As a matter of fact, LaRouche's conference coincided with a hot debate inside the Parliament, in both the Chamber and the Senate, on refinancing the Italian military mission in Afghanistan (which expires at the end of February), and expanding the U.S. military base in Vicenza. Although the Italian government, through statements by Prime Minister Romano Prodi and Vice Prime Minister and Foreign Minister Massimo D'Alema, had given assurances that the Italian troops would stay in Afghanistan, the U.S. Ambassador to Rome, Ronald Spogli, probably encouraged by Vice President Dick Cheney himself, organized five other ambassadors to issue a public letter with him to put heavy pressure on the Italian government and Parliament. This letter was correctly seen by many as an attempt at destabilization on the eve of the parliamentary debate on foreign policy.
Foreign Minister D'Alema reacted with statements and interviews, questioning the legitimacy of the letter and labelling it interference in Italy's sovereign affairs. In an interview with the leading evening news program on Italian television, TG1, given a few days before LaRouche's visit to Rome, D'Alema emphasized that, "the Italian government had already confirmed its military presence in Afghanistan, and it is highly unusual and irregular that the U.S. Ambassador choose to intervene in a national parliamentary debate on Italian military policy with a personal letter. We reject such pressure on the Italian Parliament. The ongoing debate in the U.S. Congress on the mistakes made by the Bush Administration in the Iraq War is much harsher than our debate in the Italian Parliament. As for the accusation that we are anti-American, my answer is that being with the 70% of the Americans who oppose this war policy, does not at all mean that we are anti-American; quite the contrary."
U.S. 'Plot' vs. Italy Charged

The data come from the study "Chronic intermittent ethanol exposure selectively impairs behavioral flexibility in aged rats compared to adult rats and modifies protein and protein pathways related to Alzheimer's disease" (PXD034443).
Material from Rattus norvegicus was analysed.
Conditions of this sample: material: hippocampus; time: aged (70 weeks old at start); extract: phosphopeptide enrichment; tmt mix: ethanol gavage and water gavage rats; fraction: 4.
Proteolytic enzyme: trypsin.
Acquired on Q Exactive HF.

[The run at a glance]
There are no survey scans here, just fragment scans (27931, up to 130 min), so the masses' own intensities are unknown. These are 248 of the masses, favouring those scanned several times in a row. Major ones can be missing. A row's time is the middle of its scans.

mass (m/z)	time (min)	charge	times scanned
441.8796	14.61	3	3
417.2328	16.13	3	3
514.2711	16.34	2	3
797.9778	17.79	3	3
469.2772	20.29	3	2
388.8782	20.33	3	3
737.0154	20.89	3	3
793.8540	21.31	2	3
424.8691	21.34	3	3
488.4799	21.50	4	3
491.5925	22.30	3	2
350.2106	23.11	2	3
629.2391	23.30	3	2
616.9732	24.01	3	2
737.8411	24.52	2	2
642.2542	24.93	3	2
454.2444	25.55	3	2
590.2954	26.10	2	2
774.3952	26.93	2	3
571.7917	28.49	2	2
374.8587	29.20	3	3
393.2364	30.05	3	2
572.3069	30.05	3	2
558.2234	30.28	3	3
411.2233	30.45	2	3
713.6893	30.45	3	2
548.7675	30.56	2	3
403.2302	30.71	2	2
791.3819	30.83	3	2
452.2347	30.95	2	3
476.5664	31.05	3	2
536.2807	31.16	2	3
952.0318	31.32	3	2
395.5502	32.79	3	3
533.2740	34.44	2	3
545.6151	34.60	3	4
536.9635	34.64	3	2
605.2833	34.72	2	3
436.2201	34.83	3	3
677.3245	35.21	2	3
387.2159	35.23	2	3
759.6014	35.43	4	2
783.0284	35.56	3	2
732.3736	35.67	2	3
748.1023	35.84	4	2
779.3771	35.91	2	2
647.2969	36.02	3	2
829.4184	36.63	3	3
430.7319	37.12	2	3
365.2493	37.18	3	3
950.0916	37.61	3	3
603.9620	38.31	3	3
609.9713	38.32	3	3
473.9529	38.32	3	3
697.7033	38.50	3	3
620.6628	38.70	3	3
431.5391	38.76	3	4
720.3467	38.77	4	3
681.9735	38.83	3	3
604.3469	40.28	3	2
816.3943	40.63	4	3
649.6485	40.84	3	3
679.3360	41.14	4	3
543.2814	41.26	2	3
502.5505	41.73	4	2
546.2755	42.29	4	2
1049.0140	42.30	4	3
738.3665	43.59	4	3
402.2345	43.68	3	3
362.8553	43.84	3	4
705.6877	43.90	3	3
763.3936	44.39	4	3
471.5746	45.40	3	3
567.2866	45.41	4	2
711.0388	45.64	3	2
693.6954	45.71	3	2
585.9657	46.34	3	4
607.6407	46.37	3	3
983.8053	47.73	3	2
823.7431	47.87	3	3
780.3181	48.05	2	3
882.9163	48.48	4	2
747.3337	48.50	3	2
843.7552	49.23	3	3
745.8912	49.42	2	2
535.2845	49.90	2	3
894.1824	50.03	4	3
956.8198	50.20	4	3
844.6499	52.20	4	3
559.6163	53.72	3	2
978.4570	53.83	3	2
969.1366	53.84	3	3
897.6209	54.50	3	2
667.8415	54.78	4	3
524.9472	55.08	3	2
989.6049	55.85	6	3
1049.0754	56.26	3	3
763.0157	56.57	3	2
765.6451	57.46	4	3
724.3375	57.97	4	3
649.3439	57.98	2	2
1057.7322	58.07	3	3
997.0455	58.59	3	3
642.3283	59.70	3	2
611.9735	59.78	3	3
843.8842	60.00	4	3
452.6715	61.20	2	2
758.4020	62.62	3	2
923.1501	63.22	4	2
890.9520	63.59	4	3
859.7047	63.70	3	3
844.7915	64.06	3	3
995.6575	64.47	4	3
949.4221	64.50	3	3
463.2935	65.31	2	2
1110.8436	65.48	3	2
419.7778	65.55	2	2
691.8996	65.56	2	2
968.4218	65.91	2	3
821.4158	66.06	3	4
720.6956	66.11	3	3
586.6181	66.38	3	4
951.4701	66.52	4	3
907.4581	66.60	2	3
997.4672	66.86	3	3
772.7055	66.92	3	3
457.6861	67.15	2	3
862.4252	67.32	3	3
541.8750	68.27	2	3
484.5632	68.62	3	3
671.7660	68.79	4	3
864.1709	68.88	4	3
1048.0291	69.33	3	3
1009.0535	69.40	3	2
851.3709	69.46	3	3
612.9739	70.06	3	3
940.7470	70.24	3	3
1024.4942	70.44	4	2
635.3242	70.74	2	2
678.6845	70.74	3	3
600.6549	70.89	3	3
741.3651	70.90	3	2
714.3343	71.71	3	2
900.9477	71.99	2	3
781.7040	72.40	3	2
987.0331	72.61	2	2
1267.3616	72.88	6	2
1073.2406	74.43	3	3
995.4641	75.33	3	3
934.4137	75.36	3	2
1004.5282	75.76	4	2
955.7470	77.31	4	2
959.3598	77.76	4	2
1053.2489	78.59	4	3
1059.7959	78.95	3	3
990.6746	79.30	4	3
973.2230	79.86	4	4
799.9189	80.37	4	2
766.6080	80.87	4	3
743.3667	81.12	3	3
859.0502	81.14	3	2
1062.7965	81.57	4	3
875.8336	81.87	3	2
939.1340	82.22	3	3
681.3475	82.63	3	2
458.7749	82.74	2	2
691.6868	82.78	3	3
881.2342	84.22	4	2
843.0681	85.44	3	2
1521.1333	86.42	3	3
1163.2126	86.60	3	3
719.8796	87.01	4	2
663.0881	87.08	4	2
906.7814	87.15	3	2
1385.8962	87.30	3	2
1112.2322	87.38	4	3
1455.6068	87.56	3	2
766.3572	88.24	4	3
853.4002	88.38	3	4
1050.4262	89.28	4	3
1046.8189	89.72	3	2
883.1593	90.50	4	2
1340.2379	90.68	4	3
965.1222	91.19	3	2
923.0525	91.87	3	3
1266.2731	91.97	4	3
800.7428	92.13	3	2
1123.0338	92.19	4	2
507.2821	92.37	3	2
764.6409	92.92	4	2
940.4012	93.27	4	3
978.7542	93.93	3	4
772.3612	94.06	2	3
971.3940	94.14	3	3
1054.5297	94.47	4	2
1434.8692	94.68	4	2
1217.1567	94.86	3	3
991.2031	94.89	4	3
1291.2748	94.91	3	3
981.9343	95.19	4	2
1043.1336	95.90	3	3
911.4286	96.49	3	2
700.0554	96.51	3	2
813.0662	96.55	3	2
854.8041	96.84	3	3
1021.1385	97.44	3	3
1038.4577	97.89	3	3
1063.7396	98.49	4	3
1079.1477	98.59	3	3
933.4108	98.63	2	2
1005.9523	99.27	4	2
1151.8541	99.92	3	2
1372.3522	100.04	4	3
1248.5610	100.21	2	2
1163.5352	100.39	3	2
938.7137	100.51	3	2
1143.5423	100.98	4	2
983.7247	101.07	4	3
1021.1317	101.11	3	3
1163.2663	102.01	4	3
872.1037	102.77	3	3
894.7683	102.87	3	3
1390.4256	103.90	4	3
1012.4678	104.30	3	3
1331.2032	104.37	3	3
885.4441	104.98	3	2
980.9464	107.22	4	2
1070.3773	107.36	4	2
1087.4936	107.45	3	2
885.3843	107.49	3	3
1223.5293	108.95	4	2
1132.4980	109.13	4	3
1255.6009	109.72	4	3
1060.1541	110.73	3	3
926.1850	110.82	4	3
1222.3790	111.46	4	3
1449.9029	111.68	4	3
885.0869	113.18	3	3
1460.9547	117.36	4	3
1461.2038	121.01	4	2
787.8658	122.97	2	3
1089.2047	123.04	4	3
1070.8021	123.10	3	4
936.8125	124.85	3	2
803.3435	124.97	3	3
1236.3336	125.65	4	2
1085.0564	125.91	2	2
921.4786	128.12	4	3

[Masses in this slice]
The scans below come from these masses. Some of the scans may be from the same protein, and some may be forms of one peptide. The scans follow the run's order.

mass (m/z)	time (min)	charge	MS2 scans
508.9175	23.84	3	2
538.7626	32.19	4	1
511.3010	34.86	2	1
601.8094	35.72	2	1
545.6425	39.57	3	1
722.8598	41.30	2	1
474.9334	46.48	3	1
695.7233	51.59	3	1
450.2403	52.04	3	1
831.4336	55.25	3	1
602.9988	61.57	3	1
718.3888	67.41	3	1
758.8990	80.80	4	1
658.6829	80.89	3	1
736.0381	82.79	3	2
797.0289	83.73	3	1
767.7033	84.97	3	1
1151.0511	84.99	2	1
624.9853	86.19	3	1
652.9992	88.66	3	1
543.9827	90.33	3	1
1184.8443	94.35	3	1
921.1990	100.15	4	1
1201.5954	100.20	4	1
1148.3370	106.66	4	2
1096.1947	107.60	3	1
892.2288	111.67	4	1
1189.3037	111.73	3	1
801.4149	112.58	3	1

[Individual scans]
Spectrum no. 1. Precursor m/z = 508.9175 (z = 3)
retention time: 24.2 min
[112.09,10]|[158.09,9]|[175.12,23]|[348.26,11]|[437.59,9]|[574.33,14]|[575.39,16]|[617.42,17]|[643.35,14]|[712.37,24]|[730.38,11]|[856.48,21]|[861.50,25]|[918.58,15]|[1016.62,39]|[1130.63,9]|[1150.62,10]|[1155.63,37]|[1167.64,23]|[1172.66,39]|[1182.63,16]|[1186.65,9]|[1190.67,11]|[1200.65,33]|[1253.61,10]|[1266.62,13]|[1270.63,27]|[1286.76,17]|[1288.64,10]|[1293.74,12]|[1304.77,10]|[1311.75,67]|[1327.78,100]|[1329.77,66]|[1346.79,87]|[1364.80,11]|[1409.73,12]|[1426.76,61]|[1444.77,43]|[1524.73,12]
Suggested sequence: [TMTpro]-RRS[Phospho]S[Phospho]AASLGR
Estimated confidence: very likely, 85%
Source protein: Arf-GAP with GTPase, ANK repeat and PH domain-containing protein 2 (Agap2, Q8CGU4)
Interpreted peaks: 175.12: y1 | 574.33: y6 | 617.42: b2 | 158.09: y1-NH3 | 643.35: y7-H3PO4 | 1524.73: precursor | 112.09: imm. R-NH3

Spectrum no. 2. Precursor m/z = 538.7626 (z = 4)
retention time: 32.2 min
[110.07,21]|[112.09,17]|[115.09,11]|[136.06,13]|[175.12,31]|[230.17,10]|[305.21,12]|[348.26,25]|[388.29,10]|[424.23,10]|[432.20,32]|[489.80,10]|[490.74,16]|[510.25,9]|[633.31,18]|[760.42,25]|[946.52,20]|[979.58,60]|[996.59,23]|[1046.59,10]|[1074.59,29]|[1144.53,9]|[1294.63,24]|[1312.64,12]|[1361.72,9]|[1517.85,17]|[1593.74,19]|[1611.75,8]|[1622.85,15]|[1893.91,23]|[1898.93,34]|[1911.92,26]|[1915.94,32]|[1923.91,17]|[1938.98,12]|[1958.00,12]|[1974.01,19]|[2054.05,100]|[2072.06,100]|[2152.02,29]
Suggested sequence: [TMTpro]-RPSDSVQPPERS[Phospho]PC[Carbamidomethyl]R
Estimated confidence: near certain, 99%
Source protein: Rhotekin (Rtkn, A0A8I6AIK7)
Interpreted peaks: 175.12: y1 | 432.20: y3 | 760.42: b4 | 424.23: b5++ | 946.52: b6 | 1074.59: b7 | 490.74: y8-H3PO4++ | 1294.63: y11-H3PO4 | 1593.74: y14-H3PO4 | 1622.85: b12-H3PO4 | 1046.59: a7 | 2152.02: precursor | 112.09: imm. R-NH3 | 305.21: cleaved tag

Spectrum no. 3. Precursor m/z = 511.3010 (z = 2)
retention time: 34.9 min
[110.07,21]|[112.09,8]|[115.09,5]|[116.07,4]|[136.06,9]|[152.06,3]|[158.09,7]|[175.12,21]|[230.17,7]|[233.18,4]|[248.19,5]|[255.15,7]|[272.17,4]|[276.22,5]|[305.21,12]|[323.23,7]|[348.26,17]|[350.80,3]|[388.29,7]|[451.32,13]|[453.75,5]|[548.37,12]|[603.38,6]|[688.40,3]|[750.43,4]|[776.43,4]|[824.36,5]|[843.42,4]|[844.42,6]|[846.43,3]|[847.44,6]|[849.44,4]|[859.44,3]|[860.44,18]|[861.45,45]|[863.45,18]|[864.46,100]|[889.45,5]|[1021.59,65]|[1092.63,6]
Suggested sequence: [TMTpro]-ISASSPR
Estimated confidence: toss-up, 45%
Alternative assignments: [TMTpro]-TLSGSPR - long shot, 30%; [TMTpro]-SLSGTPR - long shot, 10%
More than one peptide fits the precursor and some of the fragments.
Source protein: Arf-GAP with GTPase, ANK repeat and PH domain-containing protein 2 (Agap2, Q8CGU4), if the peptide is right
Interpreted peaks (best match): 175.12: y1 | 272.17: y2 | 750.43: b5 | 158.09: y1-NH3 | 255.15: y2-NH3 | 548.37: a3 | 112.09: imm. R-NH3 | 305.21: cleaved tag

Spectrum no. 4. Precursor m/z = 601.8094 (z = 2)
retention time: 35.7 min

Other Italian politicians attributed this pressure from the Bush Administration to a "plot" aimed at provoking a government crisis in Italy. Sen. Silvana Pisa, a member of the Defense Committee in the Italian Senate, and the same party as Foreign Minister D'Alema (Left Democrats, DS), speaks of such a plot in the interview she gave to EIR (see below). "Foreign Minister D'Alema was giving Italy a high profile in foreign policy, with the Italian mission in Lebanon, which was exemplary, with its equidistance from Israel and Palestine, and also with D'Alema's proposal to combine the Italian military presence in Afghanistan with a comprehensive peace plan for the region," similar to the Baker-Hamilton proposals in the United States. "Then pressure started coming from the U.S. Administration, to refinance the Italian mission in Afghanistan without any strings attached as regards a peace plan, and Ambassador Spogli demanded that this be done quickly since the U.S. Congress was discussing refinancing its own mission in Iraq."
As for the role of Vice President Cheney in forging lies and false documents in order to justify the Iraq War, and potentially, another war in Iran, Sen. Pisa stated the following to EIR: "Nixon was forced to resign for much less than this. I believe Cheney's resignation would be very appropriate at this point."